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What special requirements are there for making game art that supports High Definition? Does it require big changes in the way you model or texture your game objects? For instance, do models need really high resolution textures to support HD? If so, how high? And do you have to have a particular game engine that supports HD or would any game engine do? (I'm using Unity - would Unity work?). Also, are PS3 and XBox 360 the only platforms for HD or could PC and Mac handle HD games? Thanks.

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Saying your game supports (or is) HD, basically means that it can be output (/displayed/rendered) in an HD resolution (for television screens). For a 1080p TV the display resolution is typically 1920x1080 pixels and for 720p it's 1280x720 pixels, assuming a widescreen aspect ratio of 16:9.

Most modern computer monitors are able to display these resolutions and others crisply without a problem. However, older TV input standards (i.e. "standard-defition") required that the display resolution was much smaller and so older video game systems such as the N64 and PS1 would effectively be outputting to resolutions of 640×480 (NTSC, 480i). There's also the issue of 1080i vs 1080p but that's outside of the scope of this question.

If a game says it's HD, it means it supports, and was designed for, a high definition resolution. So when you run the game at 1080p, the graphics will be crisp and clear, and the framerate will be consistent1.

What special requirements are there for making game art that supports High Definition? Does it require big changes in the way you model or texture your game objects? For instance, do models need really high resolution textures to support HD?

The fact that you have so many more pixels than if you were rendering to, say, 640x480, means that if your textures are low resolution, you'll be able to tell, or more importantly, your players will be able to tell. As for models, if your models are square and blocky, then yes, this will be noticeable and you'll also want to make new versions that look round and smooth in higher resolutions. Perhaps this can be solved with textures, but that's for you to decide when you're designing it.

If so, how high?

I think that's something you'll have to figure out once you run it in an HD resolution. The better the quality of the textures, the better things will look in game (theoretically). But they also take up more memory and may take longer to load. Maybe you'd want to prioritize what textures have the best resolution (i.e. the main character that the player is going to see ALL the time) vs ones that may not necessarily be important (i.e. the top of a mountain).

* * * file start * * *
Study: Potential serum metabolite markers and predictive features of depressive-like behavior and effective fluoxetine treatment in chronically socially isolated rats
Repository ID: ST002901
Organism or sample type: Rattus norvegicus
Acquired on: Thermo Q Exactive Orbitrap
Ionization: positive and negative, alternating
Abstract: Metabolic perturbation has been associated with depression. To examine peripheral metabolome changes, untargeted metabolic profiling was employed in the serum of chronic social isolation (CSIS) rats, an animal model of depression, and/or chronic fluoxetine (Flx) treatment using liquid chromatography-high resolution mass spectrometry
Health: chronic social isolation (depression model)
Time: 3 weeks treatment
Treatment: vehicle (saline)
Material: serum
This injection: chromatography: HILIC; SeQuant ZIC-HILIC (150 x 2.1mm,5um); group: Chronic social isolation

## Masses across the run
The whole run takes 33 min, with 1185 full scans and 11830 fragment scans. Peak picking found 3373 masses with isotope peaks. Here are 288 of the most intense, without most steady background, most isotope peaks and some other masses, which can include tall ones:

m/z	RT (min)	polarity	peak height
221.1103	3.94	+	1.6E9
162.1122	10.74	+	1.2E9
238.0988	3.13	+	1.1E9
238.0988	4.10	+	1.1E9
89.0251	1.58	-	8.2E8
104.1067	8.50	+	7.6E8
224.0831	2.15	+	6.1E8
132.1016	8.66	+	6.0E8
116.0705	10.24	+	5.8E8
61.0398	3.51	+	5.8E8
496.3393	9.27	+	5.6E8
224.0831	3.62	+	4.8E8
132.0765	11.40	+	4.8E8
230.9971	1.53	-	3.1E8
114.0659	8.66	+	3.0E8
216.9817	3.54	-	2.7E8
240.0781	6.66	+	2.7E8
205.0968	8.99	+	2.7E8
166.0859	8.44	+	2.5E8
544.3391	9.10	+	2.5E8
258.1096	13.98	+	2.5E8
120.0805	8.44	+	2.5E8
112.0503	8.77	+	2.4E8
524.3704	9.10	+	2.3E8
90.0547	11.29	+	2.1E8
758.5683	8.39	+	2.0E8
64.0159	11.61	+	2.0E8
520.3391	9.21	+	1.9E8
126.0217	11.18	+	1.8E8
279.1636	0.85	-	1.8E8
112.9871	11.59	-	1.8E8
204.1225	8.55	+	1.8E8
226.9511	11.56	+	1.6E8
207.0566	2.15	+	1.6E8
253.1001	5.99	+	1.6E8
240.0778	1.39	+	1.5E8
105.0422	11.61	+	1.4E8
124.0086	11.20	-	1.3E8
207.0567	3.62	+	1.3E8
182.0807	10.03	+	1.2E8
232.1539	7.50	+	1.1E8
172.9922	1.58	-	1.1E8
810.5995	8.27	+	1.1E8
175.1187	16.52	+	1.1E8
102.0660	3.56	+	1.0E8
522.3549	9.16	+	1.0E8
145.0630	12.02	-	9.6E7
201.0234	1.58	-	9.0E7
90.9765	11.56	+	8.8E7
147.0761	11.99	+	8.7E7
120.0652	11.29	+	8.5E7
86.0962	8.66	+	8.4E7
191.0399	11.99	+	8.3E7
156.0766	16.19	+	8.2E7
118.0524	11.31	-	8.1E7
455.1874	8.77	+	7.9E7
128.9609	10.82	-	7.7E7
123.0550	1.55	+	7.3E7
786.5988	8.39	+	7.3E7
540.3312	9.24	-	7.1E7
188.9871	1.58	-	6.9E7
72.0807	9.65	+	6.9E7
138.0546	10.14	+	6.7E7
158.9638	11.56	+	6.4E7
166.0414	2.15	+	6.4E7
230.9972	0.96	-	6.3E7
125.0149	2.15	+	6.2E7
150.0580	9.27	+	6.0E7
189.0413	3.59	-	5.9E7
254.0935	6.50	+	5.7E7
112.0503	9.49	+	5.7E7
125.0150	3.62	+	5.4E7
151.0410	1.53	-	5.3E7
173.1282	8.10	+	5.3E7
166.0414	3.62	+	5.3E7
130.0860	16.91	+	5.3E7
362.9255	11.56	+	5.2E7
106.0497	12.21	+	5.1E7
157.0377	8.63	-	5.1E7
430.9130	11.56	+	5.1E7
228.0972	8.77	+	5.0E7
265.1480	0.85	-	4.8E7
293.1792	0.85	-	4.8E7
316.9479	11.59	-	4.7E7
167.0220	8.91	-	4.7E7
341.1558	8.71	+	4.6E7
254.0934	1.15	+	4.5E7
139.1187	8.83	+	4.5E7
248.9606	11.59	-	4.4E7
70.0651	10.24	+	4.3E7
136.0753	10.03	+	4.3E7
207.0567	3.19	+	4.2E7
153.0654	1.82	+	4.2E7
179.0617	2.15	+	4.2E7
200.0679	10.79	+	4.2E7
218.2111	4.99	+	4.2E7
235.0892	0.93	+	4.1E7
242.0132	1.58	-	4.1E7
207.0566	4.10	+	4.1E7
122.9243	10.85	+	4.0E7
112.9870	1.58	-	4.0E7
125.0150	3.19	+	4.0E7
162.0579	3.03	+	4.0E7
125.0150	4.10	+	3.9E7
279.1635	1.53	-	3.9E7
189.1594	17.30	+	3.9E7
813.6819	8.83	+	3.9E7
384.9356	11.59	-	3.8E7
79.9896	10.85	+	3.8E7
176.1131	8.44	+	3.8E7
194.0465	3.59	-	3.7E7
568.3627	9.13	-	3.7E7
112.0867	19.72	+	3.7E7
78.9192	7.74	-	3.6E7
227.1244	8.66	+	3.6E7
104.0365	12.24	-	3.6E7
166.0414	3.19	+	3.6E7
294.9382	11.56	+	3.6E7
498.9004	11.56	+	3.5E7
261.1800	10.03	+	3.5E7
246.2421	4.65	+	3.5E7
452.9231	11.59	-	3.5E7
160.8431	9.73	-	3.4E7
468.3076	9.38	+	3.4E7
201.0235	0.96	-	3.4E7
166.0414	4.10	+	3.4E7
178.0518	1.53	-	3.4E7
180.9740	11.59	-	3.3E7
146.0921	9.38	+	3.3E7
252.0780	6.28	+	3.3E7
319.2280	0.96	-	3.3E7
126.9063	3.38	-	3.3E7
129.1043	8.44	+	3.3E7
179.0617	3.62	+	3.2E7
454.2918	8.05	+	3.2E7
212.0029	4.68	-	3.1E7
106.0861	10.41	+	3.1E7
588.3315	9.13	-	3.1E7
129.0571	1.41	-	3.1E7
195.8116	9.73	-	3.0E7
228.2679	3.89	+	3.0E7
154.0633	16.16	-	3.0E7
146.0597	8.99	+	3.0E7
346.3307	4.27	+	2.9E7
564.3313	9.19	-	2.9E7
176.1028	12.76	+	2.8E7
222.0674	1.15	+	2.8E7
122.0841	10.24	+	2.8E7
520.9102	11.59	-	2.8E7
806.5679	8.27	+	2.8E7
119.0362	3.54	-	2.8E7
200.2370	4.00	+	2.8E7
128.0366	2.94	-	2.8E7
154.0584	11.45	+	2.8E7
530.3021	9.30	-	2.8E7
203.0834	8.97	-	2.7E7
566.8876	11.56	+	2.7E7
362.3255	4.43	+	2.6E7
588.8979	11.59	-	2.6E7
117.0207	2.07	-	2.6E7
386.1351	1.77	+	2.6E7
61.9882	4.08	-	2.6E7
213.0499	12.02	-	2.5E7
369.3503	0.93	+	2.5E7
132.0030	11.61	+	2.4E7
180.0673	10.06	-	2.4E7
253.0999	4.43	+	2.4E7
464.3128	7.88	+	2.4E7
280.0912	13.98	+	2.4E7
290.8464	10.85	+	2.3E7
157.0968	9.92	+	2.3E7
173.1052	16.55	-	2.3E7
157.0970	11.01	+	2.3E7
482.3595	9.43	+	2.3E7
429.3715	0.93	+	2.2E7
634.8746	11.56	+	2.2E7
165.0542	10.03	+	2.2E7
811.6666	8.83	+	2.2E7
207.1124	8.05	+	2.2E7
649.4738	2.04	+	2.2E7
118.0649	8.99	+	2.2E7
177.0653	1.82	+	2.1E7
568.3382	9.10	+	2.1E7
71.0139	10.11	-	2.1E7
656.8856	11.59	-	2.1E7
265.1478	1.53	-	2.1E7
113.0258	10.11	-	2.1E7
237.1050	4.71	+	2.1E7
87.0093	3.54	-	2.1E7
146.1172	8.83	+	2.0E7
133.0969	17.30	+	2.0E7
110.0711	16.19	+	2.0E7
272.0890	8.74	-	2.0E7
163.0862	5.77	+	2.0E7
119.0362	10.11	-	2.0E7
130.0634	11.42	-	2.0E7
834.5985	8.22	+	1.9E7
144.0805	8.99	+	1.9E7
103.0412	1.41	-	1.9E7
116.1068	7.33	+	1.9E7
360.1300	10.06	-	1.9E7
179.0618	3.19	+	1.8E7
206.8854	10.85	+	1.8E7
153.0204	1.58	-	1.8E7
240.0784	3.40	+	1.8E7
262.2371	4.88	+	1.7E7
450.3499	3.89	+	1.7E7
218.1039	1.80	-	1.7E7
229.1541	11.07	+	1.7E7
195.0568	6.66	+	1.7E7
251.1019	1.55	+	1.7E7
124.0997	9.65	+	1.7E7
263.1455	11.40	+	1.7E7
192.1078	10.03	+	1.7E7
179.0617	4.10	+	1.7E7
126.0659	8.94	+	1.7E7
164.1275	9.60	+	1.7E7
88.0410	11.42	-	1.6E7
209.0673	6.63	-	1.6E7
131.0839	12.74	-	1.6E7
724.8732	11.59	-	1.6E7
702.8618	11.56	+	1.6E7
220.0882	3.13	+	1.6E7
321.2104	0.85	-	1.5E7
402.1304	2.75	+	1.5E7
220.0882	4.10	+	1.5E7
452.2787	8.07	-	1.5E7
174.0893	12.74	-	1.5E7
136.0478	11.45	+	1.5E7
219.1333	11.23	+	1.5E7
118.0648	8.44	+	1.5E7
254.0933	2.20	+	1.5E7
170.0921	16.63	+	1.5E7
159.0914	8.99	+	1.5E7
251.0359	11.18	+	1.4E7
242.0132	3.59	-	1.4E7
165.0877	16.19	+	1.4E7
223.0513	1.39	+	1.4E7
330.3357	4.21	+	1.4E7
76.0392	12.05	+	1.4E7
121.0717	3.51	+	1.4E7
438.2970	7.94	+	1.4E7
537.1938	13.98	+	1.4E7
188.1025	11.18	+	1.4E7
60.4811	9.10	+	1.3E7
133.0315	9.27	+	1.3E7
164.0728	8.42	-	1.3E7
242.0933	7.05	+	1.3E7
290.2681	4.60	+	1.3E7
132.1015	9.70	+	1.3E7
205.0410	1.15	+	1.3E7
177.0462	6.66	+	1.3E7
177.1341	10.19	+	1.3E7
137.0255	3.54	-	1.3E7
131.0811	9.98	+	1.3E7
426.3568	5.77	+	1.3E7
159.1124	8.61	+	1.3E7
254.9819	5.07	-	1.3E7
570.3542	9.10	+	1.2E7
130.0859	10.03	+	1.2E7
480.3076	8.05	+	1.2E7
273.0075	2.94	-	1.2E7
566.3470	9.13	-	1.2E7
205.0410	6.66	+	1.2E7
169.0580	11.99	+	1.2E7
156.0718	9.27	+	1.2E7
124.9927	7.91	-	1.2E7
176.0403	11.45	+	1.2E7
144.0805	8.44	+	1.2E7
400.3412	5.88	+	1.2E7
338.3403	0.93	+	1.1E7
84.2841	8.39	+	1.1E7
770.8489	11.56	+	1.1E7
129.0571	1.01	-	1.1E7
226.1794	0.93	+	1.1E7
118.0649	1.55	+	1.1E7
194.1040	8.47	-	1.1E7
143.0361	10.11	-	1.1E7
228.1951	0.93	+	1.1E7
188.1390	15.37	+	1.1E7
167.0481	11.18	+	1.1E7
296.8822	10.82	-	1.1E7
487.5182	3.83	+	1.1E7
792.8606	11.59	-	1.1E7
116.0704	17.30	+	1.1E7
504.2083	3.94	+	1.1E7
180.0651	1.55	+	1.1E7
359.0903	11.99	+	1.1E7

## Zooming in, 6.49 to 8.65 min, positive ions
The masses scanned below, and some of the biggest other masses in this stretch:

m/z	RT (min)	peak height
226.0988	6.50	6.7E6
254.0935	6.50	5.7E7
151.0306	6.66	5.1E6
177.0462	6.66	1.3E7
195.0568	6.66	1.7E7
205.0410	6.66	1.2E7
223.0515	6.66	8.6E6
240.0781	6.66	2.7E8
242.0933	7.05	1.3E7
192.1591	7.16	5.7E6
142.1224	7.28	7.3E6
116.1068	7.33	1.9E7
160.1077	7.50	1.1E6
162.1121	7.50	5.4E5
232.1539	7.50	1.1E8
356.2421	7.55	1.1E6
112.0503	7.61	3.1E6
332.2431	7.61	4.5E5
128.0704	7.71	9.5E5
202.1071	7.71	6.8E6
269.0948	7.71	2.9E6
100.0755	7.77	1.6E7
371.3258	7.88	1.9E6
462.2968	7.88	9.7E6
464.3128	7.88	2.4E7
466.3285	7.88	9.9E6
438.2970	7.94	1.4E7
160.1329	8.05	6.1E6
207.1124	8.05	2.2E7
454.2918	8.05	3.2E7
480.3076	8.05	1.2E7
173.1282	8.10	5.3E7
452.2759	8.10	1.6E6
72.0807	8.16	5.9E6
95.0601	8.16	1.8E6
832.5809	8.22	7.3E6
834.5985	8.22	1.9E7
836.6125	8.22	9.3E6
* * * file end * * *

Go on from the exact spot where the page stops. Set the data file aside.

And do you have to have a particular game engine that supports HD or would any game engine do?

I think most game engines should support changing to/defining a new resolution. But they may not be able to render at certain resolutions. For example, an engine may support 720p but not 1080p. This does, of course, depend mostly on the game content. Any engine can render a black screen at 60fps at 1080p. :-)

Also, are PS3 and XBox 360 the only platforms for HD or could PC and Mac handle HD games?

PS3 and Xbox 360 support HD resolutions up to 1080p (depending on model for Xbox; also, despite the max resolution, I believe most HD 360 games are 720p). The PC/Mac depends on the model and monitor so there's not really a firm "yes/no" in that category.


1) Consistent Framerate - At least on console, since you know the hardware limitations. It's difficult to ensure the framerate won't fluctuate on PC since you can't control the player's hardware.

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Do you happen to know if Unity supports High Def? –  Dylan West Nov 7 '11 at 17:23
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@Dylan Yes, Unity can run at resolutions that are "HD". –  Tetrad Nov 7 '11 at 17:29

HD isn't really a PC term at all. It's a TV term. All it means is that the TV has a high resolution. Nothing else. So if you make a game for PC, then an HD TV would show it just as crisp as it is on the PC. Although HD is just 1080, so if your PC screen has more, then not really... I mean, my laptop has more...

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+1, I also think "HD" has become a cell phone term for having a certain number of pixels. For 2D stuff, "HD" usually just means you don't overly stretch your graphics when drawing on large screens. HD always makes me laugh: xkcd.com/732 –  John McDonald Nov 7 '11 at 16:55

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